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Budget 2017: Boon for patients, bane for Big Pharma

Vishakh Unnikrishnan | Updated on: 2 February 2017, 21:40 IST

Underlining the need for more generic drugs in the market, Arun Jaitley announced an amendment to the Drugs and Cosmetics Act in his budget speech.

"We propose to amend the Drugs and Cosmetic Rules to ensure availability of drugs at reasonable prices, to ensure use of generic medicines," he said. "New rules regarding medical devices will be formulated. These rules will be internationally harmonised and attract investments into this sector. This will reduce the cost of such devices."

This triggered an immediate reaction from both the pharma companies and the stock market. Shares of Big Pharma companies like Aurobindo Pharma, Sun Pharma, Cipla and Glenmark took a beating, with shares of Aurobindo slipping over 2%.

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India is emerging as one of the world's pharma manufacturing hubs. A report by TechSci Research expects India to be among the top three pharmaceutical manufacturing countries, with a turnover of $55 billion by 2020. This report was hailed by many pharma companies.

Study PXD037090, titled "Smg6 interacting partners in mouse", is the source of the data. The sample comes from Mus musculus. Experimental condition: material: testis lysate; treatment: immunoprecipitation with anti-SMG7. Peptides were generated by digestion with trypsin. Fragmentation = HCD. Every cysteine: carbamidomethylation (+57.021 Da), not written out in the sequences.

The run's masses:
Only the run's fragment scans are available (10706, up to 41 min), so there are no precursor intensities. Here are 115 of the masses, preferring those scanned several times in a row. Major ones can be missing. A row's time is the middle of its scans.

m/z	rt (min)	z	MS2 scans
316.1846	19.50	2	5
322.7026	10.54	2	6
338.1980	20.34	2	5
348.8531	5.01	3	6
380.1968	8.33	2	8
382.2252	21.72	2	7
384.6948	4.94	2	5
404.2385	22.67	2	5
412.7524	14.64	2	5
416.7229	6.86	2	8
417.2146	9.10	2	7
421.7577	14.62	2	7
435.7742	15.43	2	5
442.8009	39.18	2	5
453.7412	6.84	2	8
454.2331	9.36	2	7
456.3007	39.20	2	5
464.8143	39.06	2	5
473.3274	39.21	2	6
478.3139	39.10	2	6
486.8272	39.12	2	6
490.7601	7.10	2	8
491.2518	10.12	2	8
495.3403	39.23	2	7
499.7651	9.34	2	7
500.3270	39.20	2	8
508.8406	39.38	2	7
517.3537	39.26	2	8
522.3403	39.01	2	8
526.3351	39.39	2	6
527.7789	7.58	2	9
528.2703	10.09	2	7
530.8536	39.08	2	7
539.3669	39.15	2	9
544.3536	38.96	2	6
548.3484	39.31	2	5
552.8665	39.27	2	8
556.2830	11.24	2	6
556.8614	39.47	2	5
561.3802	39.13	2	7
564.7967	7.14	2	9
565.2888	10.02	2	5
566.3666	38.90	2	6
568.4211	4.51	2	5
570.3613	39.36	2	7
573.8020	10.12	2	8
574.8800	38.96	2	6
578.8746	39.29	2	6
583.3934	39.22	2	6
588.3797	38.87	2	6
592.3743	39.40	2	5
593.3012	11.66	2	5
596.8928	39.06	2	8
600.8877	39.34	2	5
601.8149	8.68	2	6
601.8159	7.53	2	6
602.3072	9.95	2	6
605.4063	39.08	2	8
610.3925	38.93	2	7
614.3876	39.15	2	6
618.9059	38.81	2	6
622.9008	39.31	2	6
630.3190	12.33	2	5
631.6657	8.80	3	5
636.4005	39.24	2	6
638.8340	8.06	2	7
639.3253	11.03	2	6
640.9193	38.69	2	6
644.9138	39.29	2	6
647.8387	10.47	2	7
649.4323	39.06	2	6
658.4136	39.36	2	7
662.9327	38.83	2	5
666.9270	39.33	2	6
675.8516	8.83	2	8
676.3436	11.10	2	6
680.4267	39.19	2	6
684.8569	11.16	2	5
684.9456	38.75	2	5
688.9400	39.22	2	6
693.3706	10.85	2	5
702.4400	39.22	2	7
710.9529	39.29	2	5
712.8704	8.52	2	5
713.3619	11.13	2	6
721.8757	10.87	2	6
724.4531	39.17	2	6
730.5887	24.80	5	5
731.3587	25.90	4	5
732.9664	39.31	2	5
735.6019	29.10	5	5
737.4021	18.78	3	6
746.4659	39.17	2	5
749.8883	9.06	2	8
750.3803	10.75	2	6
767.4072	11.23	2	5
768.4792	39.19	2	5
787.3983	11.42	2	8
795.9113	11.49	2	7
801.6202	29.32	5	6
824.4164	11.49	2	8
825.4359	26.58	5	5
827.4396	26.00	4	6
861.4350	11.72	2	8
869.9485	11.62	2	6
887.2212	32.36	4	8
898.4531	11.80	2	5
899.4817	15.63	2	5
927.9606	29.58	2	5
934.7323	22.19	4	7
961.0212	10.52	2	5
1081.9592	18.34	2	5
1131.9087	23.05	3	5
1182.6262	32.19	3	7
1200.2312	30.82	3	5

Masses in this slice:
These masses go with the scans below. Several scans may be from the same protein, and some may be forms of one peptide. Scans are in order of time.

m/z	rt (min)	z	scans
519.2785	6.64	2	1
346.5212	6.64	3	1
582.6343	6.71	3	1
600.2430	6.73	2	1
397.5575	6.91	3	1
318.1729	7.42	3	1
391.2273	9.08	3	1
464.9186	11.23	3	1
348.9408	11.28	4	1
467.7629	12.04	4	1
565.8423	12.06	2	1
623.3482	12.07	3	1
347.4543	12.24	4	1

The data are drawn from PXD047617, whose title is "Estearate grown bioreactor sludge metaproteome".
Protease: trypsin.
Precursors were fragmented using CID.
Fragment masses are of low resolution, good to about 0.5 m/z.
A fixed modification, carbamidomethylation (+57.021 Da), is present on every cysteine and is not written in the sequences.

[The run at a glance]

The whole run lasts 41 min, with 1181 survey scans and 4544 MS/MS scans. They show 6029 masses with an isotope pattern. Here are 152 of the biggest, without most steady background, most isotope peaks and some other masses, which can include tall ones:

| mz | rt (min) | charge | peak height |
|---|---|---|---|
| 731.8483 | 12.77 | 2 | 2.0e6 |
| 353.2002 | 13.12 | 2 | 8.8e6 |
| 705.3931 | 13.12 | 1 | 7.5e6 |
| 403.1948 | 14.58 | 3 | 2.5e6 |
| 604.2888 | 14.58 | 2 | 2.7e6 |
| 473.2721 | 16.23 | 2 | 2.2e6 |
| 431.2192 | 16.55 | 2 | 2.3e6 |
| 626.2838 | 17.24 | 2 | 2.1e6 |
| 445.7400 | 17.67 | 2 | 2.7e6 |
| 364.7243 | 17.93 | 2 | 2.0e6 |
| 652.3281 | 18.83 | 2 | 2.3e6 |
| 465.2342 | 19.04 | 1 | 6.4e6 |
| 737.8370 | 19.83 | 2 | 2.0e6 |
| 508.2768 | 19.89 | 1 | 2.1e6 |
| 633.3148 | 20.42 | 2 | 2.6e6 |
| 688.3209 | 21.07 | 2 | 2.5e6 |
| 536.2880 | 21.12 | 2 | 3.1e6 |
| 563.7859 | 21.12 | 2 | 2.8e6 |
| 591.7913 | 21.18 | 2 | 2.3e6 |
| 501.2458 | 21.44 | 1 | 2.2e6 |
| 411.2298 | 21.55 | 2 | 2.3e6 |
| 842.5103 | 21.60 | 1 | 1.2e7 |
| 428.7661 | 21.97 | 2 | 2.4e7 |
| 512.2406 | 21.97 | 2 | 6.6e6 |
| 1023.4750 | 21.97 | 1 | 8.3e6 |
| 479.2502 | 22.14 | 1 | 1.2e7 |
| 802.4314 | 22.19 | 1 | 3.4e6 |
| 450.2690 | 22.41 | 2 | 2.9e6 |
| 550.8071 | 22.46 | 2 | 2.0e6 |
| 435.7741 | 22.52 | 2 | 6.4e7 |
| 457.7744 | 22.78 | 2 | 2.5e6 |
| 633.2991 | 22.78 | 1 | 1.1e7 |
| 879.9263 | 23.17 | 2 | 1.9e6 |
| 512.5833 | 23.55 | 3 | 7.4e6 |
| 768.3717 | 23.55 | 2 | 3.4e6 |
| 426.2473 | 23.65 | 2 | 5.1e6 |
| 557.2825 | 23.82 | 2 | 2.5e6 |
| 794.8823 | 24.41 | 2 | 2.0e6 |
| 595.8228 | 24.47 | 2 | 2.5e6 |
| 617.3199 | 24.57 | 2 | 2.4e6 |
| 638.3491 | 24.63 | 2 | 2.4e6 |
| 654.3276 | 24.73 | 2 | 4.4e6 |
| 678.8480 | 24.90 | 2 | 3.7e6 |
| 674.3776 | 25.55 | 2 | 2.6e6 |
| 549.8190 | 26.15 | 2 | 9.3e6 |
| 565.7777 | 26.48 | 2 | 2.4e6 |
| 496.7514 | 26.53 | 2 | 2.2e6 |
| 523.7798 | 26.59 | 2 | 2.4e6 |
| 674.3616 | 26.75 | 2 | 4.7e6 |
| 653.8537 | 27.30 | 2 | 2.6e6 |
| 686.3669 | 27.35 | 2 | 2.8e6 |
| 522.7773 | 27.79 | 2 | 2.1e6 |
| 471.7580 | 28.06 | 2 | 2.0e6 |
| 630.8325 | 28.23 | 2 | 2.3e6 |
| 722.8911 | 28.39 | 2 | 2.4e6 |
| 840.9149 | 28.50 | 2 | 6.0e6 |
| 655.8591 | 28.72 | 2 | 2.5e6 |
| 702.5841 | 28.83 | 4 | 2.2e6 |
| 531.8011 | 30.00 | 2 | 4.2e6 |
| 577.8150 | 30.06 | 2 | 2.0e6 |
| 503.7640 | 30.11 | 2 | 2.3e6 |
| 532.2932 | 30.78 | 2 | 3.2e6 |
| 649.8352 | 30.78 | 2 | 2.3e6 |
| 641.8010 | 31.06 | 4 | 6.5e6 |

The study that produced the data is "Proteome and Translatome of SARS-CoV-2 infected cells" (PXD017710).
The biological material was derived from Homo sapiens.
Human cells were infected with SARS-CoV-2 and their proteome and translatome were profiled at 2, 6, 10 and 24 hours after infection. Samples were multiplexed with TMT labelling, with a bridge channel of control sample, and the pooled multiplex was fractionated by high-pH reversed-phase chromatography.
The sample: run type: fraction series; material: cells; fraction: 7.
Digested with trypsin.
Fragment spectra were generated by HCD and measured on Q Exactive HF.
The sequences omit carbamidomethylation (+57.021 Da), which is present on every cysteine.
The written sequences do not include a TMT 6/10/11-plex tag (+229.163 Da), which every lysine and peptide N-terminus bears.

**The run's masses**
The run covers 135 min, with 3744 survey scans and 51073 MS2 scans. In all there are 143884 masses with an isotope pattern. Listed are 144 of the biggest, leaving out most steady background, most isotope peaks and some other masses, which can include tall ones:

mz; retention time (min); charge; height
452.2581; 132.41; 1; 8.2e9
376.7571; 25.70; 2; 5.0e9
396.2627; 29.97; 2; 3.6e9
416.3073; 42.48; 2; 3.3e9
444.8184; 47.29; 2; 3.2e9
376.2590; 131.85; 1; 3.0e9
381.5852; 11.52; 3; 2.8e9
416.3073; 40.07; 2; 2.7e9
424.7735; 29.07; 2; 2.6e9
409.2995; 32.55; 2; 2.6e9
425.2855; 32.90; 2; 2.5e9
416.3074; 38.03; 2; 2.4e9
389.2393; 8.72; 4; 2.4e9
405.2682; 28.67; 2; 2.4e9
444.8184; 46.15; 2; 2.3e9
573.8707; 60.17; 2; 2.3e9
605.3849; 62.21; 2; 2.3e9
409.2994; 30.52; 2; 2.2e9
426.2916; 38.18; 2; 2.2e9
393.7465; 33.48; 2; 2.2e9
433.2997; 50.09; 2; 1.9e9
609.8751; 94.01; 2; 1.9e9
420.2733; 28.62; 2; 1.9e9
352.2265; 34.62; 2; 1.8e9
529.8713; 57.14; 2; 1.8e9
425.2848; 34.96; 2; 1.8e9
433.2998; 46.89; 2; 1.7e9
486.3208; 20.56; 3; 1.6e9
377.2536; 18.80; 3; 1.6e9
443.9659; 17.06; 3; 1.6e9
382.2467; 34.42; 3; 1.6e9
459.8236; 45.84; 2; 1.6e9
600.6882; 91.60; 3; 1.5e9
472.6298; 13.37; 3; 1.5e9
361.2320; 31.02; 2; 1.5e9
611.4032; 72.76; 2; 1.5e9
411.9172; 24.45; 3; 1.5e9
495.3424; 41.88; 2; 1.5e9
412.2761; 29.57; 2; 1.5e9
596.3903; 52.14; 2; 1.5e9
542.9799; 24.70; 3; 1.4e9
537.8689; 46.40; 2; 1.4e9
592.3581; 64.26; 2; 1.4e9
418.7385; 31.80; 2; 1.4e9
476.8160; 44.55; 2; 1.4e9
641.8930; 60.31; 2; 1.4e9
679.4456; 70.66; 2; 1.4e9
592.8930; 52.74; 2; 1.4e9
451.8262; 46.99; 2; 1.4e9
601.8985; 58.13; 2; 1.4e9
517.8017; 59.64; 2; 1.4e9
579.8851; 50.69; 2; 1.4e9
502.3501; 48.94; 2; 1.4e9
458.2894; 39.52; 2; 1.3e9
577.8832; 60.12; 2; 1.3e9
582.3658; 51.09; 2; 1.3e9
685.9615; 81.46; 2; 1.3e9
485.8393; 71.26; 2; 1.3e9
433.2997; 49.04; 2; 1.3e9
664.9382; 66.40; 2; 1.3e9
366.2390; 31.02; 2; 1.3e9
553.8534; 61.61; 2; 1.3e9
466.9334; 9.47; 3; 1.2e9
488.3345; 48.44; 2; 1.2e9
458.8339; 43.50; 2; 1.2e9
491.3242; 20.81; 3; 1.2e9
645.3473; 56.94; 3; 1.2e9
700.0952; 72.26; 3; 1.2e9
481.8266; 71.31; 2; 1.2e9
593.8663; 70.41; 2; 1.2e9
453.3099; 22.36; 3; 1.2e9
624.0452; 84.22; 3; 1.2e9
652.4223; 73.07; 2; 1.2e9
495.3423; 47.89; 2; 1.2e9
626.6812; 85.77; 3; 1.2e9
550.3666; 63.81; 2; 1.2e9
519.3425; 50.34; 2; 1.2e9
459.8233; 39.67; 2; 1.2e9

Jaitley spoke little about reform in the pharma sector but his promise to increase the availability and accessibility of generics is positive news for poor patients.

The pharma sector is also unhappy with the lowering of tax on medium and small scale enterprises, something that is likely to give a fillip to the domestic pharma sector.

Kanchana TK, Director General of the Organisation of Pharmaceutical Producers of India, which represent multinational drug makers, said it was unclear whether the allocations in this year's budget would adequately address India's healthcare challenges. He had hoped for some regulatory reform in the pharma sector, such as incentives for patents, exemption of certain duties and taxes.

"The finance minister has laid down a very safe budget, staying within his comfort zone. But it could have been bolder," said Kiran Mazumdar-Shaw, chairperson of Biocon.

India remains the largest provider of generic drugs to the world, accounting for over 20% of the market.

Health experts, meanwhile, are happy with the hike in the allocation for the sector and the promise to set up two new AIIMS and increase post-graduate medical seats.

"We hope with the hike there will be more investment in health research, which was cut down in the last budget, especially on tackling tuberculosis. ICMR had established a research consortium for TB and hopefully such consortia will be funded. The 2025 target of eliminating TB is very ambitious. We need more domestic funding for tackling the disease," said Shailly Gupta of the Médecins Sans Frontières.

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First published: 2 February 2017, 21:40 IST
 
Vishakh Unnikrishnan @sparksofvishdom

A graduate of the Asian College of Journalism, Vishakh tracks stories on public policy, environment and culture. Previously at Mint, he enjoys bringing in a touch of humour to the darkest of times and hardest of stories. One word self-description: Quipster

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